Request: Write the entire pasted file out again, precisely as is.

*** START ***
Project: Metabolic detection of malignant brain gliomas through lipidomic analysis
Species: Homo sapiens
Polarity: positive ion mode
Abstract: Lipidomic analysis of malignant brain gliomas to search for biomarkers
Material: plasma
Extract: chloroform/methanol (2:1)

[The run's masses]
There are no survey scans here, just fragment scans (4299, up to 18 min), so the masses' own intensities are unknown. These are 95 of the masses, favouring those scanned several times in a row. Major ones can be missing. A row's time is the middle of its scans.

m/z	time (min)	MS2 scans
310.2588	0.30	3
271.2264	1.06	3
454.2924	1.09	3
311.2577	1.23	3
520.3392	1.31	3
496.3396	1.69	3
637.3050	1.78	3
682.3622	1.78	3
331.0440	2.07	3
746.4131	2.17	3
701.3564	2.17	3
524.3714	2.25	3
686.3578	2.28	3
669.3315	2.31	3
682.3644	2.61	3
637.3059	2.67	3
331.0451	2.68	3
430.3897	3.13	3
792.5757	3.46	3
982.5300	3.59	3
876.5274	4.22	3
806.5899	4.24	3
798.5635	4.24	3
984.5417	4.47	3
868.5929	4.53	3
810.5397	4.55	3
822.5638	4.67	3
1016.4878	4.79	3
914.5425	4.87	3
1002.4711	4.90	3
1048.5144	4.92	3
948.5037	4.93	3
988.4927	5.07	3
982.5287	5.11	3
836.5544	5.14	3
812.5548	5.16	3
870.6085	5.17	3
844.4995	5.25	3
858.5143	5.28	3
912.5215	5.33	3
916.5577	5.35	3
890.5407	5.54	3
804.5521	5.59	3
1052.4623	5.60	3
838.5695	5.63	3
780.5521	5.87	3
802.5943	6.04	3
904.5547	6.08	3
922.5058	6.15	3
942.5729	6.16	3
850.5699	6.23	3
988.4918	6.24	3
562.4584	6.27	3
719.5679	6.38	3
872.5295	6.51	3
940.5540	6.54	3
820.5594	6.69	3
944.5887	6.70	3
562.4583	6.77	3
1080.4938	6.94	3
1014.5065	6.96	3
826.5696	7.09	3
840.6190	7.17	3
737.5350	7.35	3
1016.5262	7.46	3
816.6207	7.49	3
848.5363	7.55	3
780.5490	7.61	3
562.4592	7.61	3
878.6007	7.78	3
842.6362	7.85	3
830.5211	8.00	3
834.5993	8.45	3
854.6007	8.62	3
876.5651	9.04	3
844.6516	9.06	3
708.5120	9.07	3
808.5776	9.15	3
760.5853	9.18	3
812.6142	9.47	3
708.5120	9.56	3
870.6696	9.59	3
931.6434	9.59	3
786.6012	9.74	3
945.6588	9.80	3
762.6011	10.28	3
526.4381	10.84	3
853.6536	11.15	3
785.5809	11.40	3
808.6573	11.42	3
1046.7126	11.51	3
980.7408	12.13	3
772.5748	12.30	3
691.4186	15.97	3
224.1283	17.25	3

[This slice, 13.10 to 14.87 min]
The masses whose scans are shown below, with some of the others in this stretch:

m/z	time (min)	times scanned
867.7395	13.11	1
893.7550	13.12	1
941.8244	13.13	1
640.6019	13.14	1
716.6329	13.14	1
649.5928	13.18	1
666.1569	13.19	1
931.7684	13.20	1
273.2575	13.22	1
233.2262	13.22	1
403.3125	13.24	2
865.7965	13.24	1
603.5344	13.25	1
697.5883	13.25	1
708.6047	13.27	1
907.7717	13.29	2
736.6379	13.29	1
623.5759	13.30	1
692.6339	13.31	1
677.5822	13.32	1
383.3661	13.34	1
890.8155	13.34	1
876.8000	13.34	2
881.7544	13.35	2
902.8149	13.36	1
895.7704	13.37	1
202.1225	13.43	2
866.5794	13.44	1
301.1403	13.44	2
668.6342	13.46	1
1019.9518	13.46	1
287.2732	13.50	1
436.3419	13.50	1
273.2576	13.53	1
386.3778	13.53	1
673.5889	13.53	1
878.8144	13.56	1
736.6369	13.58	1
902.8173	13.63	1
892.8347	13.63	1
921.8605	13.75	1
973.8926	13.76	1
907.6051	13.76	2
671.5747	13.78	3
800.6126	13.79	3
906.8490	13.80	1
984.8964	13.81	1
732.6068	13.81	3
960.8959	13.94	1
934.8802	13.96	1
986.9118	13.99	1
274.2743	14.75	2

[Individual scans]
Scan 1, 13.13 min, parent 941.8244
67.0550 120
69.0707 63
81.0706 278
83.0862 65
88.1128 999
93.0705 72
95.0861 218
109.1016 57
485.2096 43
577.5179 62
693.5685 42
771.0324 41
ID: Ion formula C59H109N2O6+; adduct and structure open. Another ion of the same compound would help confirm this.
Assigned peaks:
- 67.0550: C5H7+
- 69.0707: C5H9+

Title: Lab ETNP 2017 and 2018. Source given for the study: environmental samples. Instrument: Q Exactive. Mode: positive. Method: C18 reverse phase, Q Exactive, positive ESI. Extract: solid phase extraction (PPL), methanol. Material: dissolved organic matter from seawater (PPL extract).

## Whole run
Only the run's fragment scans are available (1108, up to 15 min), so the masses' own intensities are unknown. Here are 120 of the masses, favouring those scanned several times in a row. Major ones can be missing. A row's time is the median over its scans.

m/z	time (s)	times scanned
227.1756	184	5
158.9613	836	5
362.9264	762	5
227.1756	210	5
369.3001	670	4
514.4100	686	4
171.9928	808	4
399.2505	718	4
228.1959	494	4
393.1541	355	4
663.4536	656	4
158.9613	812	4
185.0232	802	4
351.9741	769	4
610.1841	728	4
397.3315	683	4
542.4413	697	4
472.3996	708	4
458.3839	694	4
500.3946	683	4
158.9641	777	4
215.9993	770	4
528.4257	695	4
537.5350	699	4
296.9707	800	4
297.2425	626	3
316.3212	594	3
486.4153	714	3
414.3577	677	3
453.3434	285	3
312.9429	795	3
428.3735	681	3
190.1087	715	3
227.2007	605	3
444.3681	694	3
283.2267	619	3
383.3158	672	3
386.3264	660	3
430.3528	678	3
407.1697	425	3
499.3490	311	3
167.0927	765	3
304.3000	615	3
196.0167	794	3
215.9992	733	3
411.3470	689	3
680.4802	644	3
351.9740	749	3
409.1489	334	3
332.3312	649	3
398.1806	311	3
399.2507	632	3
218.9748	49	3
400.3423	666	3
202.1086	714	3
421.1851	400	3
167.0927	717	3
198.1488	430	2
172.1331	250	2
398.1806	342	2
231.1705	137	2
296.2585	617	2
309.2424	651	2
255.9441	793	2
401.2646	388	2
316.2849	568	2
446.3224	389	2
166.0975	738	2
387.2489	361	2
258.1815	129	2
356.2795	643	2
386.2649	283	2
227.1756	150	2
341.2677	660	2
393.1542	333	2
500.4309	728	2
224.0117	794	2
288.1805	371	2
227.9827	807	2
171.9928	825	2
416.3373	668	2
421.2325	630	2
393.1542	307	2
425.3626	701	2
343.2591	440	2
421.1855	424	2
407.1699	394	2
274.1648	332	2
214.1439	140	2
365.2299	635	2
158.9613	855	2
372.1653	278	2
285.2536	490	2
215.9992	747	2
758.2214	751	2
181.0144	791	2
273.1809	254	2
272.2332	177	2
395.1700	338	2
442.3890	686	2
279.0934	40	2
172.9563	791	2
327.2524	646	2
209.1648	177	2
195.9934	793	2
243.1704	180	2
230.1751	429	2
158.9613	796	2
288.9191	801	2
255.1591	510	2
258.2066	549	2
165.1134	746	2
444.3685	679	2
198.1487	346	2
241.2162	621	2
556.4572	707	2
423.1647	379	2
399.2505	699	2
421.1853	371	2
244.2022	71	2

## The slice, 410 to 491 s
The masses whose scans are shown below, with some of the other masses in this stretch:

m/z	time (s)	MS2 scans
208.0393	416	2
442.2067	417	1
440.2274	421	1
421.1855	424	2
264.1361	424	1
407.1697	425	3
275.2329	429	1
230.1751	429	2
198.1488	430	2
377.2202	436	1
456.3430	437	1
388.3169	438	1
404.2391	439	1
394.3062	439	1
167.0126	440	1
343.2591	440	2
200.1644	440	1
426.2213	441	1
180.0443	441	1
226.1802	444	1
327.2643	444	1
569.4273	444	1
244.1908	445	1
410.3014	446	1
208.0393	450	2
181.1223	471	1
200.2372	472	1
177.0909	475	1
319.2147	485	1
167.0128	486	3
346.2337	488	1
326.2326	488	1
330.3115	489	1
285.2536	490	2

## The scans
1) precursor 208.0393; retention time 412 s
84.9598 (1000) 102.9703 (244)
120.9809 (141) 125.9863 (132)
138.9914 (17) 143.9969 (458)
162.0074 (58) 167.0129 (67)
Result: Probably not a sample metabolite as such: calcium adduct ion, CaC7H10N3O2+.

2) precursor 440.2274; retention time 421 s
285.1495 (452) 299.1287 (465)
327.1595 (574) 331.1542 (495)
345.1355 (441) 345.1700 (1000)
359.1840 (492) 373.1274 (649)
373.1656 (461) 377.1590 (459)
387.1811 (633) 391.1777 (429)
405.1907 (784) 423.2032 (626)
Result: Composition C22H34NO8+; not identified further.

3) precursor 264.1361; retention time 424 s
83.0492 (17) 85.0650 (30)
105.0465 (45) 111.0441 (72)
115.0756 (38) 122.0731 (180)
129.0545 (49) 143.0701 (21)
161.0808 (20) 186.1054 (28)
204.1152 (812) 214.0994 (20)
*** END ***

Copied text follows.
Project: Metabolic detection of malignant brain gliomas through lipidomic analysis
Species: Homo sapiens
Polarity: positive ion mode
Abstract: Lipidomic analysis of malignant brain gliomas to search for biomarkers
Material: plasma
Extract: chloroform/methanol (2:1)

[The run's masses]
There are no survey scans here, just fragment scans (4299, up to 18 min), so the masses' own intensities are unknown. These are 95 of the masses, favouring those scanned several times in a row. Major ones can be missing. A row's time is the middle of its scans.

m/z	time (min)	MS2 scans
310.2588	0.30	3
271.2264	1.06	3
454.2924	1.09	3
311.2577	1.23	3
520.3392	1.31	3
496.3396	1.69	3
637.3050	1.78	3
682.3622	1.78	3
331.0440	2.07	3
746.4131	2.17	3
701.3564	2.17	3
524.3714	2.25	3
686.3578	2.28	3
669.3315	2.31	3
682.3644	2.61	3
637.3059	2.67	3
331.0451	2.68	3
430.3897	3.13	3
792.5757	3.46	3
982.5300	3.59	3
876.5274	4.22	3
806.5899	4.24	3
798.5635	4.24	3
984.5417	4.47	3
868.5929	4.53	3
810.5397	4.55	3
822.5638	4.67	3
1016.4878	4.79	3
914.5425	4.87	3
1002.4711	4.90	3
1048.5144	4.92	3
948.5037	4.93	3
988.4927	5.07	3
982.5287	5.11	3
836.5544	5.14	3
812.5548	5.16	3
870.6085	5.17	3
844.4995	5.25	3
858.5143	5.28	3
912.5215	5.33	3
916.5577	5.35	3
890.5407	5.54	3
804.5521	5.59	3
1052.4623	5.60	3
838.5695	5.63	3
780.5521	5.87	3
802.5943	6.04	3
904.5547	6.08	3
922.5058	6.15	3
942.5729	6.16	3
850.5699	6.23	3
988.4918	6.24	3
562.4584	6.27	3
719.5679	6.38	3
872.5295	6.51	3
940.5540	6.54	3
820.5594	6.69	3
944.5887	6.70	3
562.4583	6.77	3
1080.4938	6.94	3
1014.5065	6.96	3
826.5696	7.09	3
840.6190	7.17	3
737.5350	7.35	3
1016.5262	7.46	3
816.6207	7.49	3
848.5363	7.55	3
780.5490	7.61	3
562.4592	7.61	3
878.6007	7.78	3
842.6362	7.85	3
830.5211	8.00	3
834.5993	8.45	3
854.6007	8.62	3
876.5651	9.04	3
844.6516	9.06	3
708.5120	9.07	3
808.5776	9.15	3
760.5853	9.18	3
812.6142	9.47	3
708.5120	9.56	3
870.6696	9.59	3
931.6434	9.59	3
786.6012	9.74	3
945.6588	9.80	3
762.6011	10.28	3
526.4381	10.84	3
853.6536	11.15	3
785.5809	11.40	3
808.6573	11.42	3
1046.7126	11.51	3
980.7408	12.13	3
772.5748	12.30	3
691.4186	15.97	3
224.1283	17.25	3

[This slice, 13.10 to 14.87 min]
The masses whose scans are shown below, with some of the others in this stretch:

m/z	time (min)	times scanned
867.7395	13.11	1
893.7550	13.12	1
941.8244	13.13	1
640.6019	13.14	1
716.6329	13.14	1
649.5928	13.18	1
666.1569	13.19	1
931.7684	13.20	1
273.2575	13.22	1
233.2262	13.22	1
403.3125	13.24	2
865.7965	13.24	1
603.5344	13.25	1
697.5883	13.25	1
708.6047	13.27	1
907.7717	13.29	2
736.6379	13.29	1
623.5759	13.30	1
692.6339	13.31	1
677.5822	13.32	1
383.3661	13.34	1
890.8155	13.34	1
876.8000	13.34	2
881.7544	13.35	2
902.8149	13.36	1
895.7704	13.37	1
202.1225	13.43	2
866.5794	13.44	1
301.1403	13.44	2
668.6342	13.46	1
1019.9518	13.46	1
287.2732	13.50	1
436.3419	13.50	1
273.2576	13.53	1
386.3778	13.53	1
673.5889	13.53	1
878.8144	13.56	1
736.6369	13.58	1
902.8173	13.63	1
892.8347	13.63	1
921.8605	13.75	1
973.8926	13.76	1
907.6051	13.76	2
671.5747	13.78	3
800.6126	13.79	3
906.8490	13.80	1
984.8964	13.81	1
732.6068	13.81	3
960.8959	13.94	1
934.8802	13.96	1
986.9118	13.99	1
274.2743	14.75	2

[Individual scans]
Scan 1, 13.13 min, parent 941.8244
67.0550 120
69.0707 63
81.0706 278
83.0862 65
88.1128 999
93.0705 72
95.0861 218
109.1016 57
485.2096 43
577.5179 62
693.5685 42
771.0324 41
ID: Ion formula C59H109N2O6+; adduct and structure open. Another ion of the same compound would help confirm this.
Assigned peaks:
- 67.0550: C5H7+
- 69.0707: C5H9+

Title: Lab ETNP 2017 and 2018. Source given for the study: environmental samples. Instrument: Q Exactive. Mode: positive. Method: C18 reverse phase, Q Exactive, positive ESI. Extract: solid phase extraction (PPL), methanol. Material: dissolved organic matter from seawater (PPL extract).

## Whole run
Only the run's fragment scans are available (1108, up to 15 min), so the masses' own intensities are unknown. Here are 120 of the masses, favouring those scanned several times in a row. Major ones can be missing. A row's time is the median over its scans.

m/z	time (s)	times scanned
227.1756	184	5
158.9613	836	5
362.9264	762	5
227.1756	210	5
369.3001	670	4
514.4100	686	4
171.9928	808	4
399.2505	718	4
228.1959	494	4
393.1541	355	4
663.4536	656	4
158.9613	812	4
185.0232	802	4
351.9741	769	4
610.1841	728	4
397.3315	683	4
542.4413	697	4
472.3996	708	4
458.3839	694	4
500.3946	683	4
158.9641	777	4
215.9993	770	4
528.4257	695	4
537.5350	699	4
296.9707	800	4
297.2425	626	3
316.3212	594	3
486.4153	714	3
414.3577	677	3
453.3434	285	3
312.9429	795	3
428.3735	681	3
190.1087	715	3
227.2007	605	3
444.3681	694	3
283.2267	619	3
383.3158	672	3
386.3264	660	3
430.3528	678	3
407.1697	425	3
499.3490	311	3
167.0927	765	3
304.3000	615	3
196.0167	794	3
215.9992	733	3
411.3470	689	3
680.4802	644	3
351.9740	749	3
409.1489	334	3
332.3312	649	3
398.1806	311	3
399.2507	632	3
218.9748	49	3
400.3423	666	3
202.1086	714	3
421.1851	400	3
167.0927	717	3
198.1488	430	2
172.1331	250	2
398.1806	342	2
231.1705	137	2
296.2585	617	2
309.2424	651	2
255.9441	793	2
401.2646	388	2
316.2849	568	2
446.3224	389	2
166.0975	738	2
387.2489	361	2
258.1815	129	2
356.2795	643	2
386.2649	283	2
227.1756	150	2
341.2677	660	2
393.1542	333	2
500.4309	728	2
224.0117	794	2
288.1805	371	2
227.9827	807	2
171.9928	825	2
416.3373	668	2
421.2325	630	2
393.1542	307	2
425.3626	701	2
343.2591	440	2
421.1855	424	2
407.1699	394	2
274.1648	332	2
214.1439	140	2
365.2299	635	2
158.9613	855	2
372.1653	278	2
285.2536	490	2
215.9992	747	2
758.2214	751	2
181.0144	791	2
273.1809	254	2
272.2332	177	2
395.1700	338	2
442.3890	686	2
279.0934	40	2
172.9563	791	2
327.2524	646	2
209.1648	177	2
195.9934	793	2
243.1704	180	2
230.1751	429	2
158.9613	796	2
288.9191	801	2
255.1591	510	2
258.2066	549	2
165.1134	746	2
444.3685	679	2
198.1487	346	2
241.2162	621	2
556.4572	707	2
423.1647	379	2
399.2505	699	2
421.1853	371	2
244.2022	71	2

## The slice, 410 to 491 s
The masses whose scans are shown below, with some of the other masses in this stretch:

m/z	time (s)	MS2 scans
208.0393	416	2
442.2067	417	1
440.2274	421	1
421.1855	424	2
264.1361	424	1
407.1697	425	3
275.2329	429	1
230.1751	429	2
198.1488	430	2
377.2202	436	1
456.3430	437	1
388.3169	438	1
404.2391	439	1
394.3062	439	1
167.0126	440	1
343.2591	440	2
200.1644	440	1
426.2213	441	1
180.0443	441	1
226.1802	444	1
327.2643	444	1
569.4273	444	1
244.1908	445	1
410.3014	446	1
208.0393	450	2
181.1223	471	1
200.2372	472	1
177.0909	475	1
319.2147	485	1
167.0128	486	3
346.2337	488	1
326.2326	488	1
330.3115	489	1
285.2536	490	2

## The scans
1) precursor 208.0393; retention time 412 s
84.9598 (1000) 102.9703 (244)
120.9809 (141) 125.9863 (132)
138.9914 (17) 143.9969 (458)
162.0074 (58) 167.0129 (67)
Result: Probably not a sample metabolite as such: calcium adduct ion, CaC7H10N3O2+.

2) precursor 440.2274; retention time 421 s
285.1495 (452) 299.1287 (465)
327.1595 (574) 331.1542 (495)
345.1355 (441) 345.1700 (1000)
359.1840 (492) 373.1274 (649)
373.1656 (461) 377.1590 (459)
387.1811 (633) 391.1777 (429)
405.1907 (784) 423.2032 (626)
Result: Composition C22H34NO8+; not identified further.

3) precursor 264.1361; retention time 424 s
83.0492 (17) 85.0650 (30)
105.0465 (45) 111.0441 (72)
115.0756 (38) 122.0731 (180)
129.0545 (49) 143.0701 (21)
161.0808 (20) 186.1054 (28)
204.1152 (812) 214.0994 (20)